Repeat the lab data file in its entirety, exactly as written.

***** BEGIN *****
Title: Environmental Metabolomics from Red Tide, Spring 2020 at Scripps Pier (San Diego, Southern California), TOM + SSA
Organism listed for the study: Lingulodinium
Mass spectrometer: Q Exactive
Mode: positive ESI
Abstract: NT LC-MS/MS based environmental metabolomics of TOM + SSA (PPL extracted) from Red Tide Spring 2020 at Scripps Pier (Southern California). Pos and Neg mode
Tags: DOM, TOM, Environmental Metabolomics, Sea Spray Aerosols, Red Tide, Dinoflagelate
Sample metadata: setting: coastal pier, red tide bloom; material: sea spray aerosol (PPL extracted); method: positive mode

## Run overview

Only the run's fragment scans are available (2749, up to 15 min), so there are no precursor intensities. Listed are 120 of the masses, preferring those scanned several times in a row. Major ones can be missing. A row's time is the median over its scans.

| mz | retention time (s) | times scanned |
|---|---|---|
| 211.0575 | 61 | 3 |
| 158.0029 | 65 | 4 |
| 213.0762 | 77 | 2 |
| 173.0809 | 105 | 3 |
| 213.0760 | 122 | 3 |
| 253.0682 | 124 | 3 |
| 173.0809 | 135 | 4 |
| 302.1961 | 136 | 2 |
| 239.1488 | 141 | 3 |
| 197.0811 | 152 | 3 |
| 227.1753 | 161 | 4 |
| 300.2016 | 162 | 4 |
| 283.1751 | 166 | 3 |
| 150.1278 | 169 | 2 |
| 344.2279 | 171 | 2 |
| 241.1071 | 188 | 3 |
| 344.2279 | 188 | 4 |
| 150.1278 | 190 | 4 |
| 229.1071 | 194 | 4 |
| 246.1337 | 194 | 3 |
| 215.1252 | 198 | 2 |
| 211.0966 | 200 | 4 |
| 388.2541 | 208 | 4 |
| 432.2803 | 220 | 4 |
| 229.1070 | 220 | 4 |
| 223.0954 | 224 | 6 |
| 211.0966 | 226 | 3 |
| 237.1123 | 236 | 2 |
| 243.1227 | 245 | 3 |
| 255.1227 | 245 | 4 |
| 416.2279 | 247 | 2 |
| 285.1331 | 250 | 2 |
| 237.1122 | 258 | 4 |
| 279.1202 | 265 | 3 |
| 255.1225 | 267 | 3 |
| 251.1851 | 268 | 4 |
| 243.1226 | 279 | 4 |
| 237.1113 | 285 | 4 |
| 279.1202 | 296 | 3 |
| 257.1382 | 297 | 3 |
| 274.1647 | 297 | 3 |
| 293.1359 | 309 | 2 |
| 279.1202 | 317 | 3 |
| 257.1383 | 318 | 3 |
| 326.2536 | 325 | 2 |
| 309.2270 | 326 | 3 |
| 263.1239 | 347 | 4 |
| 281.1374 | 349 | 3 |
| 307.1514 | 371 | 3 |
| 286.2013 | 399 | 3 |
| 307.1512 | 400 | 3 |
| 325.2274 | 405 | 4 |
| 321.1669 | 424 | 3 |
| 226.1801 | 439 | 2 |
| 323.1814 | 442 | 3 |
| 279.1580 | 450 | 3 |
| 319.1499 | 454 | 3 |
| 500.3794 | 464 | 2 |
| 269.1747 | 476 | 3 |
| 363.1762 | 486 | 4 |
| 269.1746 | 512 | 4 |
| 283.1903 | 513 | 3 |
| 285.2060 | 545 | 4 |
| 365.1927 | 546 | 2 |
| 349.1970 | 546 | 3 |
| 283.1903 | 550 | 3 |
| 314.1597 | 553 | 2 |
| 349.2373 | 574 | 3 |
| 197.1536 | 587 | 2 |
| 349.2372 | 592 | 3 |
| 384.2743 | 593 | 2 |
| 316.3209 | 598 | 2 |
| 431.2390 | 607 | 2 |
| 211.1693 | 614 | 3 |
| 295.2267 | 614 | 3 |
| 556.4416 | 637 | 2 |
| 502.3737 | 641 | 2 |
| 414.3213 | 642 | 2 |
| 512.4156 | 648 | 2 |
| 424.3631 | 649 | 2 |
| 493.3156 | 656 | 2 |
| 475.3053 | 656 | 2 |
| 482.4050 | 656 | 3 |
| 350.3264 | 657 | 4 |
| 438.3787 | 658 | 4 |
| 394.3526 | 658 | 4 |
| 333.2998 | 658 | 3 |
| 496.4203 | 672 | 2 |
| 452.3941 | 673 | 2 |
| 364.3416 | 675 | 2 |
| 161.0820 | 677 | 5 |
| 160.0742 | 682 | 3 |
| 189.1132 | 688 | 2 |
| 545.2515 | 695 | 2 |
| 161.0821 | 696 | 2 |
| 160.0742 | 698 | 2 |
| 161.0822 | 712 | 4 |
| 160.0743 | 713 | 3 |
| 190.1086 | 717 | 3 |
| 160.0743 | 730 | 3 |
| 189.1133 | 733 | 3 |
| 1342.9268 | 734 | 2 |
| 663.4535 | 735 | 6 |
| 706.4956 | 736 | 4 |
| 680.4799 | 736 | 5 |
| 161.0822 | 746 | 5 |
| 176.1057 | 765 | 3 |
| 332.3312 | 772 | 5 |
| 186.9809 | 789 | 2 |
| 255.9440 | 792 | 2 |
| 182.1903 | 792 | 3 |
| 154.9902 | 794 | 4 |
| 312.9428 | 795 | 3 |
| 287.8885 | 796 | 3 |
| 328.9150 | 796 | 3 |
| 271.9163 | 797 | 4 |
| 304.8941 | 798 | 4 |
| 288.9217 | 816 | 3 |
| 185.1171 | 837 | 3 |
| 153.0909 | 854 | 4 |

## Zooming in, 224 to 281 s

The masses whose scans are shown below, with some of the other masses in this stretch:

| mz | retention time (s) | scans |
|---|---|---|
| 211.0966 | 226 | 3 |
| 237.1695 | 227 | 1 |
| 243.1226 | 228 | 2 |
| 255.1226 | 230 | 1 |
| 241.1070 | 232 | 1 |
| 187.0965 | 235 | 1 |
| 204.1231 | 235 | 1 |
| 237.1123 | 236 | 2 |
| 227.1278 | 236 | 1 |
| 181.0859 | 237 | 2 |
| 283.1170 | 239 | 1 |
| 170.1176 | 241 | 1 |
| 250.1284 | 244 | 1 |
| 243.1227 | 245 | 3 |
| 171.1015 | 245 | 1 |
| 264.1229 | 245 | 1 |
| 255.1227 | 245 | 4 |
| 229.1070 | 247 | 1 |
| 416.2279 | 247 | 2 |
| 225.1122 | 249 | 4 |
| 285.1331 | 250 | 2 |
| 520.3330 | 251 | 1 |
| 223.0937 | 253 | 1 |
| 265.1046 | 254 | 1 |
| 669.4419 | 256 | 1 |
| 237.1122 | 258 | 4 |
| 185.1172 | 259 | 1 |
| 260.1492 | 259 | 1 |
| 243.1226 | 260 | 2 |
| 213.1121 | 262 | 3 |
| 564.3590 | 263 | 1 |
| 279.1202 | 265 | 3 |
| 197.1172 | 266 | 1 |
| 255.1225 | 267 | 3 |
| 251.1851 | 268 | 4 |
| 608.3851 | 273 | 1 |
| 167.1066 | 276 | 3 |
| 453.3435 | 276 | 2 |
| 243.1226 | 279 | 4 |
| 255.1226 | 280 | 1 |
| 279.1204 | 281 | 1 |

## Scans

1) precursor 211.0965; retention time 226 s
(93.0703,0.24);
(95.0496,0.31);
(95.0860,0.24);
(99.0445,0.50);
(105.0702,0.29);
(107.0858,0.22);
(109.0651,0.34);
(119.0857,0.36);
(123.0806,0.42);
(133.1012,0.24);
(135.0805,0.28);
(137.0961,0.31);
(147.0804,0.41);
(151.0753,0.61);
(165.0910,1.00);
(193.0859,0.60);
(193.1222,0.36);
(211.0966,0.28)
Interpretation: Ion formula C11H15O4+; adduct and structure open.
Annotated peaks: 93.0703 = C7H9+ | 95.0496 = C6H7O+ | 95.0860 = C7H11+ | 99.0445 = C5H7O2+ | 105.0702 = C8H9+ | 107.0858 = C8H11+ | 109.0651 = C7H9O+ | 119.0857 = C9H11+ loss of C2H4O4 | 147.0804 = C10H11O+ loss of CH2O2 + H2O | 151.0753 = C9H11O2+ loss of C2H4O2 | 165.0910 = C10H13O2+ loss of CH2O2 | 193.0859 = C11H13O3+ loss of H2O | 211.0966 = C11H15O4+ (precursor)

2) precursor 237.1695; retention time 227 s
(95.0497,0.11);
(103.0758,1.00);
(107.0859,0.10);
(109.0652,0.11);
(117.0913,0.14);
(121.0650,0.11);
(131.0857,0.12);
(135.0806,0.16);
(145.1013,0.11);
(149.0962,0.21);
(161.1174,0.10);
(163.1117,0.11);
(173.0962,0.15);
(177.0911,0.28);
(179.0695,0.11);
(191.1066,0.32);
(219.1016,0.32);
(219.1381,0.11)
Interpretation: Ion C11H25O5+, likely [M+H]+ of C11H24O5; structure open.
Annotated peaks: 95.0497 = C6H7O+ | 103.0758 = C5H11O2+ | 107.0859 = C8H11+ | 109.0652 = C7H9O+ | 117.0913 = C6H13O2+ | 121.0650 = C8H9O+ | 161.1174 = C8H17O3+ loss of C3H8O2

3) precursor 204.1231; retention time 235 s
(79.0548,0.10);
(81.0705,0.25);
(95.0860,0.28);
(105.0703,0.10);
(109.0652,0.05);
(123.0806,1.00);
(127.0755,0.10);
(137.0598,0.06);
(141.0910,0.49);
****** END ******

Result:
Title: Environmental Metabolomics from Red Tide, Spring 2020 at Scripps Pier (San Diego, Southern California), TOM + SSA
Organism listed for the study: Lingulodinium
Mass spectrometer: Q Exactive
Mode: positive ESI
Abstract: NT LC-MS/MS based environmental metabolomics of TOM + SSA (PPL extracted) from Red Tide Spring 2020 at Scripps Pier (Southern California). Pos and Neg mode
Tags: DOM, TOM, Environmental Metabolomics, Sea Spray Aerosols, Red Tide, Dinoflagelate
Sample metadata: setting: coastal pier, red tide bloom; material: sea spray aerosol (PPL extracted); method: positive mode

## Run overview

Only the run's fragment scans are available (2749, up to 15 min), so there are no precursor intensities. Listed are 120 of the masses, preferring those scanned several times in a row. Major ones can be missing. A row's time is the median over its scans.

| mz | retention time (s) | times scanned |
|---|---|---|
| 211.0575 | 61 | 3 |
| 158.0029 | 65 | 4 |
| 213.0762 | 77 | 2 |
| 173.0809 | 105 | 3 |
| 213.0760 | 122 | 3 |
| 253.0682 | 124 | 3 |
| 173.0809 | 135 | 4 |
| 302.1961 | 136 | 2 |
| 239.1488 | 141 | 3 |
| 197.0811 | 152 | 3 |
| 227.1753 | 161 | 4 |
| 300.2016 | 162 | 4 |
| 283.1751 | 166 | 3 |
| 150.1278 | 169 | 2 |
| 344.2279 | 171 | 2 |
| 241.1071 | 188 | 3 |
| 344.2279 | 188 | 4 |
| 150.1278 | 190 | 4 |
| 229.1071 | 194 | 4 |
| 246.1337 | 194 | 3 |
| 215.1252 | 198 | 2 |
| 211.0966 | 200 | 4 |
| 388.2541 | 208 | 4 |
| 432.2803 | 220 | 4 |
| 229.1070 | 220 | 4 |
| 223.0954 | 224 | 6 |
| 211.0966 | 226 | 3 |
| 237.1123 | 236 | 2 |
| 243.1227 | 245 | 3 |
| 255.1227 | 245 | 4 |
| 416.2279 | 247 | 2 |
| 285.1331 | 250 | 2 |
| 237.1122 | 258 | 4 |
| 279.1202 | 265 | 3 |
| 255.1225 | 267 | 3 |
| 251.1851 | 268 | 4 |
| 243.1226 | 279 | 4 |
| 237.1113 | 285 | 4 |
| 279.1202 | 296 | 3 |
| 257.1382 | 297 | 3 |
| 274.1647 | 297 | 3 |
| 293.1359 | 309 | 2 |
| 279.1202 | 317 | 3 |
| 257.1383 | 318 | 3 |
| 326.2536 | 325 | 2 |
| 309.2270 | 326 | 3 |
| 263.1239 | 347 | 4 |
| 281.1374 | 349 | 3 |
| 307.1514 | 371 | 3 |
| 286.2013 | 399 | 3 |
| 307.1512 | 400 | 3 |
| 325.2274 | 405 | 4 |
| 321.1669 | 424 | 3 |
| 226.1801 | 439 | 2 |
| 323.1814 | 442 | 3 |
| 279.1580 | 450 | 3 |
| 319.1499 | 454 | 3 |
| 500.3794 | 464 | 2 |
| 269.1747 | 476 | 3 |
| 363.1762 | 486 | 4 |
| 269.1746 | 512 | 4 |
| 283.1903 | 513 | 3 |
| 285.2060 | 545 | 4 |
| 365.1927 | 546 | 2 |
| 349.1970 | 546 | 3 |
| 283.1903 | 550 | 3 |
| 314.1597 | 553 | 2 |
| 349.2373 | 574 | 3 |
| 197.1536 | 587 | 2 |
| 349.2372 | 592 | 3 |
| 384.2743 | 593 | 2 |
| 316.3209 | 598 | 2 |
| 431.2390 | 607 | 2 |
| 211.1693 | 614 | 3 |
| 295.2267 | 614 | 3 |
| 556.4416 | 637 | 2 |
| 502.3737 | 641 | 2 |
| 414.3213 | 642 | 2 |
| 512.4156 | 648 | 2 |
| 424.3631 | 649 | 2 |
| 493.3156 | 656 | 2 |
| 475.3053 | 656 | 2 |
| 482.4050 | 656 | 3 |
| 350.3264 | 657 | 4 |
| 438.3787 | 658 | 4 |
| 394.3526 | 658 | 4 |
| 333.2998 | 658 | 3 |
| 496.4203 | 672 | 2 |
| 452.3941 | 673 | 2 |
| 364.3416 | 675 | 2 |
| 161.0820 | 677 | 5 |
| 160.0742 | 682 | 3 |
| 189.1132 | 688 | 2 |
| 545.2515 | 695 | 2 |
| 161.0821 | 696 | 2 |
| 160.0742 | 698 | 2 |
| 161.0822 | 712 | 4 |
| 160.0743 | 713 | 3 |
| 190.1086 | 717 | 3 |
| 160.0743 | 730 | 3 |
| 189.1133 | 733 | 3 |
| 1342.9268 | 734 | 2 |
| 663.4535 | 735 | 6 |
| 706.4956 | 736 | 4 |
| 680.4799 | 736 | 5 |
| 161.0822 | 746 | 5 |
| 176.1057 | 765 | 3 |
| 332.3312 | 772 | 5 |
| 186.9809 | 789 | 2 |
| 255.9440 | 792 | 2 |
| 182.1903 | 792 | 3 |
| 154.9902 | 794 | 4 |
| 312.9428 | 795 | 3 |
| 287.8885 | 796 | 3 |
| 328.9150 | 796 | 3 |
| 271.9163 | 797 | 4 |
| 304.8941 | 798 | 4 |
| 288.9217 | 816 | 3 |
| 185.1171 | 837 | 3 |
| 153.0909 | 854 | 4 |

## Zooming in, 224 to 281 s

The masses whose scans are shown below, with some of the other masses in this stretch:

| mz | retention time (s) | scans |
|---|---|---|
| 211.0966 | 226 | 3 |
| 237.1695 | 227 | 1 |
| 243.1226 | 228 | 2 |
| 255.1226 | 230 | 1 |
| 241.1070 | 232 | 1 |
| 187.0965 | 235 | 1 |
| 204.1231 | 235 | 1 |
| 237.1123 | 236 | 2 |
| 227.1278 | 236 | 1 |
| 181.0859 | 237 | 2 |
| 283.1170 | 239 | 1 |
| 170.1176 | 241 | 1 |
| 250.1284 | 244 | 1 |
| 243.1227 | 245 | 3 |
| 171.1015 | 245 | 1 |
| 264.1229 | 245 | 1 |
| 255.1227 | 245 | 4 |
| 229.1070 | 247 | 1 |
| 416.2279 | 247 | 2 |
| 225.1122 | 249 | 4 |
| 285.1331 | 250 | 2 |
| 520.3330 | 251 | 1 |
| 223.0937 | 253 | 1 |
| 265.1046 | 254 | 1 |
| 669.4419 | 256 | 1 |
| 237.1122 | 258 | 4 |
| 185.1172 | 259 | 1 |
| 260.1492 | 259 | 1 |
| 243.1226 | 260 | 2 |
| 213.1121 | 262 | 3 |
| 564.3590 | 263 | 1 |
| 279.1202 | 265 | 3 |
| 197.1172 | 266 | 1 |
| 255.1225 | 267 | 3 |
| 251.1851 | 268 | 4 |
| 608.3851 | 273 | 1 |
| 167.1066 | 276 | 3 |
| 453.3435 | 276 | 2 |
| 243.1226 | 279 | 4 |
| 255.1226 | 280 | 1 |
| 279.1204 | 281 | 1 |

## Scans

1) precursor 211.0965; retention time 226 s
(93.0703,0.24);
(95.0496,0.31);
(95.0860,0.24);
(99.0445,0.50);
(105.0702,0.29);
(107.0858,0.22);
(109.0651,0.34);
(119.0857,0.36);
(123.0806,0.42);
(133.1012,0.24);
(135.0805,0.28);
(137.0961,0.31);
(147.0804,0.41);
(151.0753,0.61);
(165.0910,1.00);
(193.0859,0.60);
(193.1222,0.36);
(211.0966,0.28)
Interpretation: Ion formula C11H15O4+; adduct and structure open.
Annotated peaks: 93.0703 = C7H9+ | 95.0496 = C6H7O+ | 95.0860 = C7H11+ | 99.0445 = C5H7O2+ | 105.0702 = C8H9+ | 107.0858 = C8H11+ | 109.0651 = C7H9O+ | 119.0857 = C9H11+ loss of C2H4O4 | 147.0804 = C10H11O+ loss of CH2O2 + H2O | 151.0753 = C9H11O2+ loss of C2H4O2 | 165.0910 = C10H13O2+ loss of CH2O2 | 193.0859 = C11H13O3+ loss of H2O | 211.0966 = C11H15O4+ (precursor)

2) precursor 237.1695; retention time 227 s
(95.0497,0.11);
(103.0758,1.00);
(107.0859,0.10);
(109.0652,0.11);
(117.0913,0.14);
(121.0650,0.11);
(131.0857,0.12);
(135.0806,0.16);
(145.1013,0.11);
(149.0962,0.21);
(161.1174,0.10);
(163.1117,0.11);
(173.0962,0.15);
(177.0911,0.28);
(179.0695,0.11);
(191.1066,0.32);
(219.1016,0.32);
(219.1381,0.11)
Interpretation: Ion C11H25O5+, likely [M+H]+ of C11H24O5; structure open.
Annotated peaks: 95.0497 = C6H7O+ | 103.0758 = C5H11O2+ | 107.0859 = C8H11+ | 109.0652 = C7H9O+ | 117.0913 = C6H13O2+ | 121.0650 = C8H9O+ | 161.1174 = C8H17O3+ loss of C3H8O2

3) precursor 204.1231; retention time 235 s
(79.0548,0.10);
(81.0705,0.25);
(95.0860,0.28);
(105.0703,0.10);
(109.0652,0.05);
(123.0806,1.00);
(127.0755,0.10);
(137.0598,0.06);
(141.0910,0.49);